Genre: Action/ drama
Length: 98 minutes
Main Cast: George Clooney
Main Production Company: The Allegiance Theater
Written By:Alan Di Fiore
Directed by: Jodie Foster
When I saw Julia Roberts with her natural hair and had a role that required her to be more than one-dimensional it showed how much, Jodie Foster is right now than Gary Marshall who put Roberts in that awful movie called Mother’s Day. Money Monster is a mixture between The Big Short and Captain Phillips as Money Monster uses ideas from these movies. I don’t think those ideas were used to their fullest potential but what Money Monster achieves is an engaging story with good acting and realistic dialogue. Despite the ideas not being fully utilized, I could see what Foster was trying to do. There is a lot to like about the movie and I was one happy customer.
Money Monster starts off with an egocentric broadcast presenter Lee Gates (Clooney) who tries to make news about economics and the future of performances in various markets entertaining with his antics. During a live broadcast, Kyle Budwell (Jake O’Conner), an armed civilian, holds the studio hostage on live television due to Budwell losing everything due to a misinformed tip from Gates about the market. With the Julia Roberts character as the studio executive speaking to Gates on his earpiece, they have to find a way to diffuse the situation.
The elements that are brought in from Captain Phillips was the idea of a man holding up a crew for the majority of the movie only for the gunman to not being a villain but rather a tragic figure who is a victim of circumstance. When worked well, this idea can bring lots of audience engagement through tension and intensity. Money Monster delivers that idea in the first two-thirds of the movie, up until all the characters move outside the studio. There is one moment with an actress called Emily Meade who plays Kyle’s pregnant girlfriend. She talks to Kyle through an audio feed. The dialogue and her execution of that dialogue were so harrowing that it kicked the tension up a whole new level for me, even more so by Kyles reaction to it. It was also the last thing I expected. However, the intensity was weakened the moment everyone went outside, like tension and the gravity of the situation was noticeably deflating, it was still decent, but I was unsatisfied with the payoff to something that built-up so well. It was a 4 and a half star build up with a 3-star payoff.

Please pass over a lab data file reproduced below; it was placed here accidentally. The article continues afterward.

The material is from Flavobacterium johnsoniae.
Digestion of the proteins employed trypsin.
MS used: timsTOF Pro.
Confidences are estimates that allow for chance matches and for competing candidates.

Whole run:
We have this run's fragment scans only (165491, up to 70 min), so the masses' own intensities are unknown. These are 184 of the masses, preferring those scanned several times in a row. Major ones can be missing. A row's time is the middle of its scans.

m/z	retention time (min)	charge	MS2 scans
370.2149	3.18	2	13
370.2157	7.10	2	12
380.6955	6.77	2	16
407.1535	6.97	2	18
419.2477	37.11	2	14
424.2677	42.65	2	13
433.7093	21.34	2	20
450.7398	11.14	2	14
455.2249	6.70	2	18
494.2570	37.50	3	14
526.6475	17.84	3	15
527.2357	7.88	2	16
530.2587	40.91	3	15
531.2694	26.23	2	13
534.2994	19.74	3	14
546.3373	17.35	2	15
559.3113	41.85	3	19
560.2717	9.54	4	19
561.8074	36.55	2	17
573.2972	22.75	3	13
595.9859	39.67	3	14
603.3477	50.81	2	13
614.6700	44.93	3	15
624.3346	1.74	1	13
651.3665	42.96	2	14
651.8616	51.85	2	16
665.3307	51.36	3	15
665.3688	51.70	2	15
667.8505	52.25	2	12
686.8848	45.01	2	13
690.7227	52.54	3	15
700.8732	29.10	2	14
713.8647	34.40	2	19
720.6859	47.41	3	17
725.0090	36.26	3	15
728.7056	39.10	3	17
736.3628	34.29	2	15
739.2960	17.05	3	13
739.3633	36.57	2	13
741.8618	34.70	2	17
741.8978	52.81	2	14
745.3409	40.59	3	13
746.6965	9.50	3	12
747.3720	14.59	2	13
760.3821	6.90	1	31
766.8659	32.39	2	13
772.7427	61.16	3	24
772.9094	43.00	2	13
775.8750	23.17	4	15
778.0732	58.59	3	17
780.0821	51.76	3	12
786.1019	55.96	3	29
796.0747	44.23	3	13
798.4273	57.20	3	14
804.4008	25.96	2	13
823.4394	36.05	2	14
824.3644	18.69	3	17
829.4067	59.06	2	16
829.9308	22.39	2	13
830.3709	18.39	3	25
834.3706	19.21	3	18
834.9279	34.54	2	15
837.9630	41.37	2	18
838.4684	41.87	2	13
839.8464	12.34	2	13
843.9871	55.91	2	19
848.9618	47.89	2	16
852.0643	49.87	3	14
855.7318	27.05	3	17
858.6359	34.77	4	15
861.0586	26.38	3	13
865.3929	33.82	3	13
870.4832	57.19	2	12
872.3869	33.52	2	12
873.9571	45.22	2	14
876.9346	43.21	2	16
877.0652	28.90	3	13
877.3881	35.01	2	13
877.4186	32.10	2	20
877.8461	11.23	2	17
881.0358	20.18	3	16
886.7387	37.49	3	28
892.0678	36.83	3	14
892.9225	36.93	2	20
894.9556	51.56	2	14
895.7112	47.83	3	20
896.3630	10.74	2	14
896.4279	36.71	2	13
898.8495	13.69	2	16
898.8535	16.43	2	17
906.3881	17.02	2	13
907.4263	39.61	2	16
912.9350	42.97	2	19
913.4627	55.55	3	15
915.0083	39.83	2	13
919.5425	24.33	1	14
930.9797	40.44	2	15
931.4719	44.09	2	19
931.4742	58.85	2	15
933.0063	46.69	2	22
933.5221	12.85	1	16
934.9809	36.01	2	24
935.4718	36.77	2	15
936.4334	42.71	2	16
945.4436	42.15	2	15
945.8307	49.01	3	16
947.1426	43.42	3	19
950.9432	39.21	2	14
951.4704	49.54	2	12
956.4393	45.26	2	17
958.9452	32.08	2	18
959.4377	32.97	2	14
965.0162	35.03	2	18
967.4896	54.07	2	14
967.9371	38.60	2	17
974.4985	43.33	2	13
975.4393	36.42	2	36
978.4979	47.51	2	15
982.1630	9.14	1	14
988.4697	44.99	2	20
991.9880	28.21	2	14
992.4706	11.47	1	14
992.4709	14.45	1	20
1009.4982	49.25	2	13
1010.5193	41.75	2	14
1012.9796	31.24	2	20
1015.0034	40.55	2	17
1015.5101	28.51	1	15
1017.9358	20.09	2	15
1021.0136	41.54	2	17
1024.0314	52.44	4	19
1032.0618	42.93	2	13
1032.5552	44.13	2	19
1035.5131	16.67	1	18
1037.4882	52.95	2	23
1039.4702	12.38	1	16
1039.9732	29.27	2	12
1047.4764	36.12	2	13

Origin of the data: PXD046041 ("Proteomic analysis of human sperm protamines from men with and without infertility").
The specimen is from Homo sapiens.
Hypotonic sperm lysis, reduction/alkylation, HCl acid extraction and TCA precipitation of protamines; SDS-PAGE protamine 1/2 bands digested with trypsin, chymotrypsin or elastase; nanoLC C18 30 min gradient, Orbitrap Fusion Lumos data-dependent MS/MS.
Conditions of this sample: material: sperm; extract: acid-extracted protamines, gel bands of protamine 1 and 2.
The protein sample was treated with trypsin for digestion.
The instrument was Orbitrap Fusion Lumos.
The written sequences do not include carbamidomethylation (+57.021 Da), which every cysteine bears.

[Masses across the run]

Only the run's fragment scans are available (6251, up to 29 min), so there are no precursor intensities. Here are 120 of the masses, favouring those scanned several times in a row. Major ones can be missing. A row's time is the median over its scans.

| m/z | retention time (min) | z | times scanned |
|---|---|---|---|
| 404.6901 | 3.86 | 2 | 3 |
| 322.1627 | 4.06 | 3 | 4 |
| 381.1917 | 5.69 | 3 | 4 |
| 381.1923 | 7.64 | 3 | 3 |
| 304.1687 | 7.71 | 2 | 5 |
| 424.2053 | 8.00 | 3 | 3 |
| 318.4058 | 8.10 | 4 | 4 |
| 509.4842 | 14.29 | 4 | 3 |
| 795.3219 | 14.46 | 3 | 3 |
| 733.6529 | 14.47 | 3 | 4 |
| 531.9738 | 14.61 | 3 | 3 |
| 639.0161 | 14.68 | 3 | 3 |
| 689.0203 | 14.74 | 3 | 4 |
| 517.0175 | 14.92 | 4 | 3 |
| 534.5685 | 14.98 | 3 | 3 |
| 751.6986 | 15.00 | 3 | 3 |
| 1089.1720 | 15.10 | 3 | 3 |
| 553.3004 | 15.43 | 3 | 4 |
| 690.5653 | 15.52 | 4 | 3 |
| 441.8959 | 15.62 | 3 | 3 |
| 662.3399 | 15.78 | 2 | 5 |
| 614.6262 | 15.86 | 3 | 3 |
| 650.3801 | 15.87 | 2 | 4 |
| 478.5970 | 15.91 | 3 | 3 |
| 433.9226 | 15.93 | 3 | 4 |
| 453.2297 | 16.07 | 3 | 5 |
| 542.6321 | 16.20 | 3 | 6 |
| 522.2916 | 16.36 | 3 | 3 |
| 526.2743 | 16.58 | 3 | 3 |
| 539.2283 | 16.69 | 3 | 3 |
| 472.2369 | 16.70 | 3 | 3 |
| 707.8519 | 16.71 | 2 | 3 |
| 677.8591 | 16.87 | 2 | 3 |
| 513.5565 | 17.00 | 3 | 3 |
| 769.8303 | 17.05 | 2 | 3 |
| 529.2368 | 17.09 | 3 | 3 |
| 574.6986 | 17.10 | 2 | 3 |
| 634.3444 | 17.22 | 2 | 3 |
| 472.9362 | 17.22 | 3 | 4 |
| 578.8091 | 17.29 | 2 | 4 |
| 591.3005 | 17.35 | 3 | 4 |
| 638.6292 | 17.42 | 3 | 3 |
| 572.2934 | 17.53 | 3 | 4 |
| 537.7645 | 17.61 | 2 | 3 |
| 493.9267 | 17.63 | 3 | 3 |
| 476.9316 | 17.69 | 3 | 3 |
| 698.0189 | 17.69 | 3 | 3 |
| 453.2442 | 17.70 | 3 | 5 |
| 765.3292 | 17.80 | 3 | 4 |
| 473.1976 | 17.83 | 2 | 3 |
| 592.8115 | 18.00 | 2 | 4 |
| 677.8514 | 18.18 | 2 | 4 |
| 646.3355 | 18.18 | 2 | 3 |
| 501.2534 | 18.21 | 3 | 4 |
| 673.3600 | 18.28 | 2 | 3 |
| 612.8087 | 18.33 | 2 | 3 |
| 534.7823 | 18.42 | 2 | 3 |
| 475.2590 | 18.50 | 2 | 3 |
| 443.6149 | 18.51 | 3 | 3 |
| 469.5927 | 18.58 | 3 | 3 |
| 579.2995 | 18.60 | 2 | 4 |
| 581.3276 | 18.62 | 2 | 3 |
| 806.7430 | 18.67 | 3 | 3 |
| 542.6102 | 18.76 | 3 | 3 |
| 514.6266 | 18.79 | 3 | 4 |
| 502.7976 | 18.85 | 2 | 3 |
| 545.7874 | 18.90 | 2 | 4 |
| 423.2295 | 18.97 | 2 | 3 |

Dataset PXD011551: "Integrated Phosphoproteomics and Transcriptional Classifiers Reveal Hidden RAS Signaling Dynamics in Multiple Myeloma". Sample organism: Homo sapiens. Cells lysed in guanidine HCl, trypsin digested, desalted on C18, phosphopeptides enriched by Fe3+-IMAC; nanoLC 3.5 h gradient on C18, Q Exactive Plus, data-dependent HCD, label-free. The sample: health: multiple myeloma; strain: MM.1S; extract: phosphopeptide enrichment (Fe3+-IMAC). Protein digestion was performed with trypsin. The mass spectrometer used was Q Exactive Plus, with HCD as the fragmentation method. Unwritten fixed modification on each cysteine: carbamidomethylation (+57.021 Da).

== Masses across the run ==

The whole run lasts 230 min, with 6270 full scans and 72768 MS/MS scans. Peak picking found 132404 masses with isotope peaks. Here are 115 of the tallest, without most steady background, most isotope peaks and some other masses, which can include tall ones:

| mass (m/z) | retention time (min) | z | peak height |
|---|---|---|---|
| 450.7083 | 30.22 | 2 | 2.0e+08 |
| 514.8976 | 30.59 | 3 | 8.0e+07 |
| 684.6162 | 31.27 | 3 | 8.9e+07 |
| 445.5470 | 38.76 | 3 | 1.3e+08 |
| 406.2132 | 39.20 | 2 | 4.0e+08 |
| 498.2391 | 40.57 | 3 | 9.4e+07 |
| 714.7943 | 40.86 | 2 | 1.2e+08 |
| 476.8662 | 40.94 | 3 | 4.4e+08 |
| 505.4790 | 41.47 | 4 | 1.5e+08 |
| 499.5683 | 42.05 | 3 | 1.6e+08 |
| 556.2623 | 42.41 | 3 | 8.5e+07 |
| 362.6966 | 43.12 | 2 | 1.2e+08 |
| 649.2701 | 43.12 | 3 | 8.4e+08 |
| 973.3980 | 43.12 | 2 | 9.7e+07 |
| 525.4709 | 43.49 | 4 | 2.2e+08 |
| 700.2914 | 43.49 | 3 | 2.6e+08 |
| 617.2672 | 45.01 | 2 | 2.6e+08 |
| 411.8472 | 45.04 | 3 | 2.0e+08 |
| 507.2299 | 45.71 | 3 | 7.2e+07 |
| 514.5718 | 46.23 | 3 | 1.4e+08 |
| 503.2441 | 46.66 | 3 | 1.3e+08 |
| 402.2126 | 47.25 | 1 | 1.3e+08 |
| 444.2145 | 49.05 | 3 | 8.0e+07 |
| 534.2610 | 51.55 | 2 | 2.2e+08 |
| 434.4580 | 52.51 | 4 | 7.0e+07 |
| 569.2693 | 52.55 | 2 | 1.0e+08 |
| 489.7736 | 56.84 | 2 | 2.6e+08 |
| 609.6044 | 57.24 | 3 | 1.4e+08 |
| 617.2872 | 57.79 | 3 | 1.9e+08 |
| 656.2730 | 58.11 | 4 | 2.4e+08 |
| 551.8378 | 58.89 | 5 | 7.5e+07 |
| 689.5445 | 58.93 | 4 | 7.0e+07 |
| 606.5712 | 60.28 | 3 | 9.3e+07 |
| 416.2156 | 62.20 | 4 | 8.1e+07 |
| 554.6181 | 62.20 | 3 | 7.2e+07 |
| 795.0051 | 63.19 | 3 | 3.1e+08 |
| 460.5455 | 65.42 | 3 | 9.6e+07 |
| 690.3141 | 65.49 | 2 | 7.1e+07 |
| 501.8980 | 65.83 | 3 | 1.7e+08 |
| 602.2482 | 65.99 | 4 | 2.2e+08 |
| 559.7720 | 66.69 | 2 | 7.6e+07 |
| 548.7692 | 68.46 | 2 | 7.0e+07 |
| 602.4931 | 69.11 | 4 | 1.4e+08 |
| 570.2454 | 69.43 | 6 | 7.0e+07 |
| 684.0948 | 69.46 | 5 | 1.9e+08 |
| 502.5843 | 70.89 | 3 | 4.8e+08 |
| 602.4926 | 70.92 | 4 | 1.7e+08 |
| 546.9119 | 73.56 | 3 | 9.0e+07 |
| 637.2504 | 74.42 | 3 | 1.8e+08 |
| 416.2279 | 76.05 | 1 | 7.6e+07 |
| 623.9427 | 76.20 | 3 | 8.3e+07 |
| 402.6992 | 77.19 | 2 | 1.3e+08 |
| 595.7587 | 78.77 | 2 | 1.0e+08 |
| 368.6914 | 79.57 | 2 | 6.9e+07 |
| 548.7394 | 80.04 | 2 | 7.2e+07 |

The ideas that Money Monster presents that are akin to The Big Short are many to which I cannot reveal specifically (I don’t like spoiling it for you readers!) I can say it is about white collar crime and economics (The movie title does say Money Monster for a reason). Foster plays those ideas effectively with Jake O’Conner’s character as he is constantly doing these exposition-like rants about injustice in a capitalistic society throughout. So, as usual, I was pumped for the final pay-off because the build-up was well executed. The payoff is not a great as it could have been as it felt rushed and was secondary to a subplot that I won’t reveal because that too will spoil the ending. I will say that subplot gave character development in George Clooney’s character and gave him a third dimension, but in a movie like Money Monster, I think the power of the economic themes were the most important element to be presented.
So Money Monster is not a great movie as the entire movie was not great, nor is it an average movie with fleeting signs of greatness. It is better than an average movie with a lot of great build-ups, dialogue and chemistry between actors followed by decent emotional payoffs. Even at it’s weakest the movie was good, to which some movies cannot even achieve that. I liked this movie. I liked it a lot. ***3/4